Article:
Taproot, a proposed protocol upgrade that would improve Bitcoin’s privacy and flexibility, is in its late stages of development. Bitcoin Core contributors agree that the upgrade would benefit Bitcoin, and so far it generally appears to be welcomed by the wider Bitcoin ecosystem as well. It’s therefore likely that Taproot will make its way into a Bitcoin Core release, with other Bitcoin implementations possibly to follow.
But one question remains: how should the Bitcoin network itself upgrade? Taproot is a consensus protocol change, which means that Bitcoin nodes must somehow switch from the old rules to the new rules without splitting the network into factions enforcing different rules. For various reasons, this has in the past sometimes proven to be a challenge.
Improved strategies to activate protocol upgrades are now being contemplated.
Previous Soft Forks and BIP 9
The good news is that Taproot will be a soft fork. This type of upgrade adds or tightens rules — as opposed to a hard fork which removes or loosens rules. The nice thing about adding or tightening rules is that anything that an upgraded node considers valid, a non-upgraded node considers valid, too. (If an old node accepts both transaction types A and B, but new rules only allow transaction type A, the old node would remain compatible on a network enforcing the new rules.)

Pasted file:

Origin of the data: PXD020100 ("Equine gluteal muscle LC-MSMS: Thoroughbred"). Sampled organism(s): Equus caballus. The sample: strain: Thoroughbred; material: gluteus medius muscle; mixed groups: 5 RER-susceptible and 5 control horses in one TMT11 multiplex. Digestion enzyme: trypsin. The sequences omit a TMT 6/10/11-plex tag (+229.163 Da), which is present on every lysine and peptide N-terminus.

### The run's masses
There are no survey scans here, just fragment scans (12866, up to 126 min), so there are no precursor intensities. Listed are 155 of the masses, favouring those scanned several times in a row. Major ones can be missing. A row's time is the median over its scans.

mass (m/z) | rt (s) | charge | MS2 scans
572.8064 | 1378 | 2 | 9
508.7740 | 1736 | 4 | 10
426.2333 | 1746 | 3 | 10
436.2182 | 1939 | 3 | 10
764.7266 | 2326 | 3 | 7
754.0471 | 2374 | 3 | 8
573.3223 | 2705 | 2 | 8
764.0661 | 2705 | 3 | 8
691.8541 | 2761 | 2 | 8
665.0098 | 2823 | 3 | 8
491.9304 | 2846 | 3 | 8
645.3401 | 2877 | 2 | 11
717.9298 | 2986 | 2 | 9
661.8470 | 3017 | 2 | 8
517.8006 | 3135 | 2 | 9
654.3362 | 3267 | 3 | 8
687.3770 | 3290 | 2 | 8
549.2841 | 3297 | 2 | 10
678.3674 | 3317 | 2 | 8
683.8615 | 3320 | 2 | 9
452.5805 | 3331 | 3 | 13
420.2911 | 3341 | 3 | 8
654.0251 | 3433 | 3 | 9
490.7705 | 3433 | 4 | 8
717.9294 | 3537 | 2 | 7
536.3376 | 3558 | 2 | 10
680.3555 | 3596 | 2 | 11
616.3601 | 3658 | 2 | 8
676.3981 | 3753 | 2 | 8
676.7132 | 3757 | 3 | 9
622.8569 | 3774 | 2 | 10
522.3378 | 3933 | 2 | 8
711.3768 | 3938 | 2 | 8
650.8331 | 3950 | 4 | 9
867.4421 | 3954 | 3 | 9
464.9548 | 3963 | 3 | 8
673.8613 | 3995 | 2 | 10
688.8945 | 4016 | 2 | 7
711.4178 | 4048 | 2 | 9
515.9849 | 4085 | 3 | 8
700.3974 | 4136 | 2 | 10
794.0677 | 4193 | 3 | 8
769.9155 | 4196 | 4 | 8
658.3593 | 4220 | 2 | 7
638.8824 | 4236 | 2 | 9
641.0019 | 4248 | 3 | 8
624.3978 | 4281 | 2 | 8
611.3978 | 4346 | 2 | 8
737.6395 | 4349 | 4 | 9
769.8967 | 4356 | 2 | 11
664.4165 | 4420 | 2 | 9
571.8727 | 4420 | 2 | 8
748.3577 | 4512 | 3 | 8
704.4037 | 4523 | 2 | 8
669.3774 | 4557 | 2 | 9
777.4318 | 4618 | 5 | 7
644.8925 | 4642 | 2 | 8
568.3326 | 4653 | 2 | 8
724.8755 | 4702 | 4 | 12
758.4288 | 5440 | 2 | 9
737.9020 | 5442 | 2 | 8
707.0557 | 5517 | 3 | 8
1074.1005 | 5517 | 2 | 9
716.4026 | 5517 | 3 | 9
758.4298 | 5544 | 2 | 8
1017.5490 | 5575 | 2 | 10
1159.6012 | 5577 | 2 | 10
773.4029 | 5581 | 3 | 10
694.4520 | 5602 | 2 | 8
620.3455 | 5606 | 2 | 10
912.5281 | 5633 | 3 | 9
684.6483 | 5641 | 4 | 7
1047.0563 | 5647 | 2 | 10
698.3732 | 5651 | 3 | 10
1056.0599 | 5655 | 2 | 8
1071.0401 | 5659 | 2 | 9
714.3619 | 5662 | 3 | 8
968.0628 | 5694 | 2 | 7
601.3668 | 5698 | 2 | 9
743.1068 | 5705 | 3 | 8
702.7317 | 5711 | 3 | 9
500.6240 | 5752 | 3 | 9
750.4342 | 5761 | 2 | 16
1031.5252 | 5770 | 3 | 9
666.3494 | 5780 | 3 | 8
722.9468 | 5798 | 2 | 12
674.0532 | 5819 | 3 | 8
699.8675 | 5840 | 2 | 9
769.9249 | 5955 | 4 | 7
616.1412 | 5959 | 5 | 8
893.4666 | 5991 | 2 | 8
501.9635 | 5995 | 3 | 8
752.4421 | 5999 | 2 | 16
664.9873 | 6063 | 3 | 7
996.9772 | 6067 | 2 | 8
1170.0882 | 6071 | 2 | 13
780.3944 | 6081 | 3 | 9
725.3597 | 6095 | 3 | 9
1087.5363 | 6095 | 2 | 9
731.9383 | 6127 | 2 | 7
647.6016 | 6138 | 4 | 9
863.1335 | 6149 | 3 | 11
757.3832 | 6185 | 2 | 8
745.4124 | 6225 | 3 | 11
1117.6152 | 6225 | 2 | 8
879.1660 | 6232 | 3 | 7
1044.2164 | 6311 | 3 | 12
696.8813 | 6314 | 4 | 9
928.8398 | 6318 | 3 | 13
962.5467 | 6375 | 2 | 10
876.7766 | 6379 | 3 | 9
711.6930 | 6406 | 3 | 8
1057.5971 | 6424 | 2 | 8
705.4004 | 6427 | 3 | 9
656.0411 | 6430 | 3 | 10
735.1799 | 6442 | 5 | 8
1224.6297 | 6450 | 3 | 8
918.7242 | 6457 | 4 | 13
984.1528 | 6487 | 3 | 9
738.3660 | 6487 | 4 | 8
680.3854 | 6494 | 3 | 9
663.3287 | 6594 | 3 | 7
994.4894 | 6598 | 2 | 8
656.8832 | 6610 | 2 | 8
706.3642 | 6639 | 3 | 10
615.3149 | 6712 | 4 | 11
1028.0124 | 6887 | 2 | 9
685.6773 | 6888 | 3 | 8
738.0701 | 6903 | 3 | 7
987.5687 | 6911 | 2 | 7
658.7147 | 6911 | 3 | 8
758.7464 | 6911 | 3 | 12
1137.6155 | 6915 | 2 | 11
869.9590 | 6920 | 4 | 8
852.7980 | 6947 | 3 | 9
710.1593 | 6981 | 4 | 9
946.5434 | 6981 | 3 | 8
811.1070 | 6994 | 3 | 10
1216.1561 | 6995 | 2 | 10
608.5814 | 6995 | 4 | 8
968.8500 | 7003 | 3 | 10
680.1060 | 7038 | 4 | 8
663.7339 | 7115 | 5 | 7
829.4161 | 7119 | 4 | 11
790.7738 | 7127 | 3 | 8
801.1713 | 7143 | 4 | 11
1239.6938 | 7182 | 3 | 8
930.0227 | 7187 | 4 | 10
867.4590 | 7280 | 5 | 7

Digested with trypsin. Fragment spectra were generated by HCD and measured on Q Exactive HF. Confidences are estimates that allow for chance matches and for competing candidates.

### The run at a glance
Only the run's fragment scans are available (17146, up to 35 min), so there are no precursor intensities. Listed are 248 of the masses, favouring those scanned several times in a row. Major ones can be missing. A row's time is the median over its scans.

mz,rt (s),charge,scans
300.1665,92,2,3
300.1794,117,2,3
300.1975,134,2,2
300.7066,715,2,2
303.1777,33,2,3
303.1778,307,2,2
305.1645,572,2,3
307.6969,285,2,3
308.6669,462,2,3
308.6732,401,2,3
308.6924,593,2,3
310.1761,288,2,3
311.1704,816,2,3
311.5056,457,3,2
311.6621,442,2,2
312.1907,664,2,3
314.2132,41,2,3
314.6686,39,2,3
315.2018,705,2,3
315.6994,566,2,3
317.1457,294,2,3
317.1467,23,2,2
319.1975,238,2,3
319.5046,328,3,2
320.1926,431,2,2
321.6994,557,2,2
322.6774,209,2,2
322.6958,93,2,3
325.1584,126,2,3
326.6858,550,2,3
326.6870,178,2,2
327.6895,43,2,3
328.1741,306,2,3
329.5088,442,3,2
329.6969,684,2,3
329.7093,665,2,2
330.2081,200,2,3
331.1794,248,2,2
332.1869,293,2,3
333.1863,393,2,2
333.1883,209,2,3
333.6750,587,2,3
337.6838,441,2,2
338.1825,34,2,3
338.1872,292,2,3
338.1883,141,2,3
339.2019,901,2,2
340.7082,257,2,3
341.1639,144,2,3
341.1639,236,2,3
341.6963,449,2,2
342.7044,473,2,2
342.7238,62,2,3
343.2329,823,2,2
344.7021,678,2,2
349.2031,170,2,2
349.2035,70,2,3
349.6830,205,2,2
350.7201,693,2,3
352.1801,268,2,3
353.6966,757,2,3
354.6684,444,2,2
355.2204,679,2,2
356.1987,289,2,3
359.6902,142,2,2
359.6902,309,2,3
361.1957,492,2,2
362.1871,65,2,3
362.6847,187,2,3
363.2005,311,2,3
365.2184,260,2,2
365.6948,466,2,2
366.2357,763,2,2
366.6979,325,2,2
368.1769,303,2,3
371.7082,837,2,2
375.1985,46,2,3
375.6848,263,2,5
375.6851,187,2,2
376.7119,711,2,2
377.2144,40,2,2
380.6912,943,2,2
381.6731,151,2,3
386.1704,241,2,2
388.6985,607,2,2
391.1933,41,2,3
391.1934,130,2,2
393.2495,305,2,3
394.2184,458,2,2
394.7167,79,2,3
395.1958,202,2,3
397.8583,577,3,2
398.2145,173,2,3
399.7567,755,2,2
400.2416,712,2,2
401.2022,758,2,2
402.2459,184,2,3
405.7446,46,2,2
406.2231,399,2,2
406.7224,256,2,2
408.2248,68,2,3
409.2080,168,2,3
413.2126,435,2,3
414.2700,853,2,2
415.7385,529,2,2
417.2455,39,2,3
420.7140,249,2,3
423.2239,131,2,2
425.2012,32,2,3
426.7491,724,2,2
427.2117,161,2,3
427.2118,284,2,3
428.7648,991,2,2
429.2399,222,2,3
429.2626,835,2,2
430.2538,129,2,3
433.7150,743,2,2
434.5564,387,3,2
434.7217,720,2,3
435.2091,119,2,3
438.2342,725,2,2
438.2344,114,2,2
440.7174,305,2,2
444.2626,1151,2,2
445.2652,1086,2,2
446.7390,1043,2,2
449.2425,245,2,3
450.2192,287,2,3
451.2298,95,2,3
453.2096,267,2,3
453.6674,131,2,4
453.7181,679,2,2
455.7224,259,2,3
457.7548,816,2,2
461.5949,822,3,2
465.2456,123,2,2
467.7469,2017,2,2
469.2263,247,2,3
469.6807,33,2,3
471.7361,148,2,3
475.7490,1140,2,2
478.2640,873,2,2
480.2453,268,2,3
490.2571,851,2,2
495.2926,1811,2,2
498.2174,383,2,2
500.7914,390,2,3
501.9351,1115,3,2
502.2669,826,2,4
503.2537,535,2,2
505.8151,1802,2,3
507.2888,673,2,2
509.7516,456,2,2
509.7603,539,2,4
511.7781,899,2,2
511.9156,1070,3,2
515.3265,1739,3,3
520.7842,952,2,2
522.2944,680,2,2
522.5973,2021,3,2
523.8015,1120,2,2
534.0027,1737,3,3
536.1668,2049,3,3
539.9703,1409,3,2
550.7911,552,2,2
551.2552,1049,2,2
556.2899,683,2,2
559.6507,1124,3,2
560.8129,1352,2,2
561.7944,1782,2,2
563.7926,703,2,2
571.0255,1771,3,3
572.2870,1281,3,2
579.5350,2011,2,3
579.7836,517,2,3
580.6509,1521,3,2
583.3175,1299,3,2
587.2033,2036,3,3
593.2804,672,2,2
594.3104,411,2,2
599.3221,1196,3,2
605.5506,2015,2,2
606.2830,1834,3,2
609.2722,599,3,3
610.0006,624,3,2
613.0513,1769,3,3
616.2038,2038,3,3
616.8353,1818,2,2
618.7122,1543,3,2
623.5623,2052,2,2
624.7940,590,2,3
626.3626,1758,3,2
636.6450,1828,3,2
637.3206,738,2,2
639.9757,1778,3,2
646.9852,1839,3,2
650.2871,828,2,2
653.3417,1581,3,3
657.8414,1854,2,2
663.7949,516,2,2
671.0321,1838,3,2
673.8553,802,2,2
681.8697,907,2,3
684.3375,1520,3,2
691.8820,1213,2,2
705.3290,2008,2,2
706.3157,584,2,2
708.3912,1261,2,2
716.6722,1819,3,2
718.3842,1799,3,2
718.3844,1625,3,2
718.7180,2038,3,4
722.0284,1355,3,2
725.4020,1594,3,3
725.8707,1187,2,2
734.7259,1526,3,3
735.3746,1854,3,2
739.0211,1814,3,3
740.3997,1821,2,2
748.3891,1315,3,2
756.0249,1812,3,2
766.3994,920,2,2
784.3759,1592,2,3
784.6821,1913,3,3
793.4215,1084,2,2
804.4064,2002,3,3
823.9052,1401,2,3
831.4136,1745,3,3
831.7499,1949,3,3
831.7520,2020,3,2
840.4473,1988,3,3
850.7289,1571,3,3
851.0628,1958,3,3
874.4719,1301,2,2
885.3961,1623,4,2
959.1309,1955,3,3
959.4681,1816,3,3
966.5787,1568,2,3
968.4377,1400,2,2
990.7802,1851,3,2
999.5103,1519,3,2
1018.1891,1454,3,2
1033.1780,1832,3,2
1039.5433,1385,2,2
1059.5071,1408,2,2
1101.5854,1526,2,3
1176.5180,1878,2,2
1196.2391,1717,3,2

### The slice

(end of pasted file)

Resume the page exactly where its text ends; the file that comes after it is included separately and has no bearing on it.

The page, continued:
Bitcoin’s earliest soft forks were activated though flag days. Developers (in particular, Satoshi Nakamoto) embedded a future date in the code of a new Bitcoin software client release, specifying a point in time where upgraded nodes would enforce the new rules. Miners and users were encouraged to upgrade before that date to avoid network splits. (As an aside, in those days, miners and users were more often the same people than they are today.)
Since non-upgraded nodes remain compatible with new rules, a handy benefit of soft forks is that if a majority of hash power enforces the upgrade, the entire Bitcoin network finds…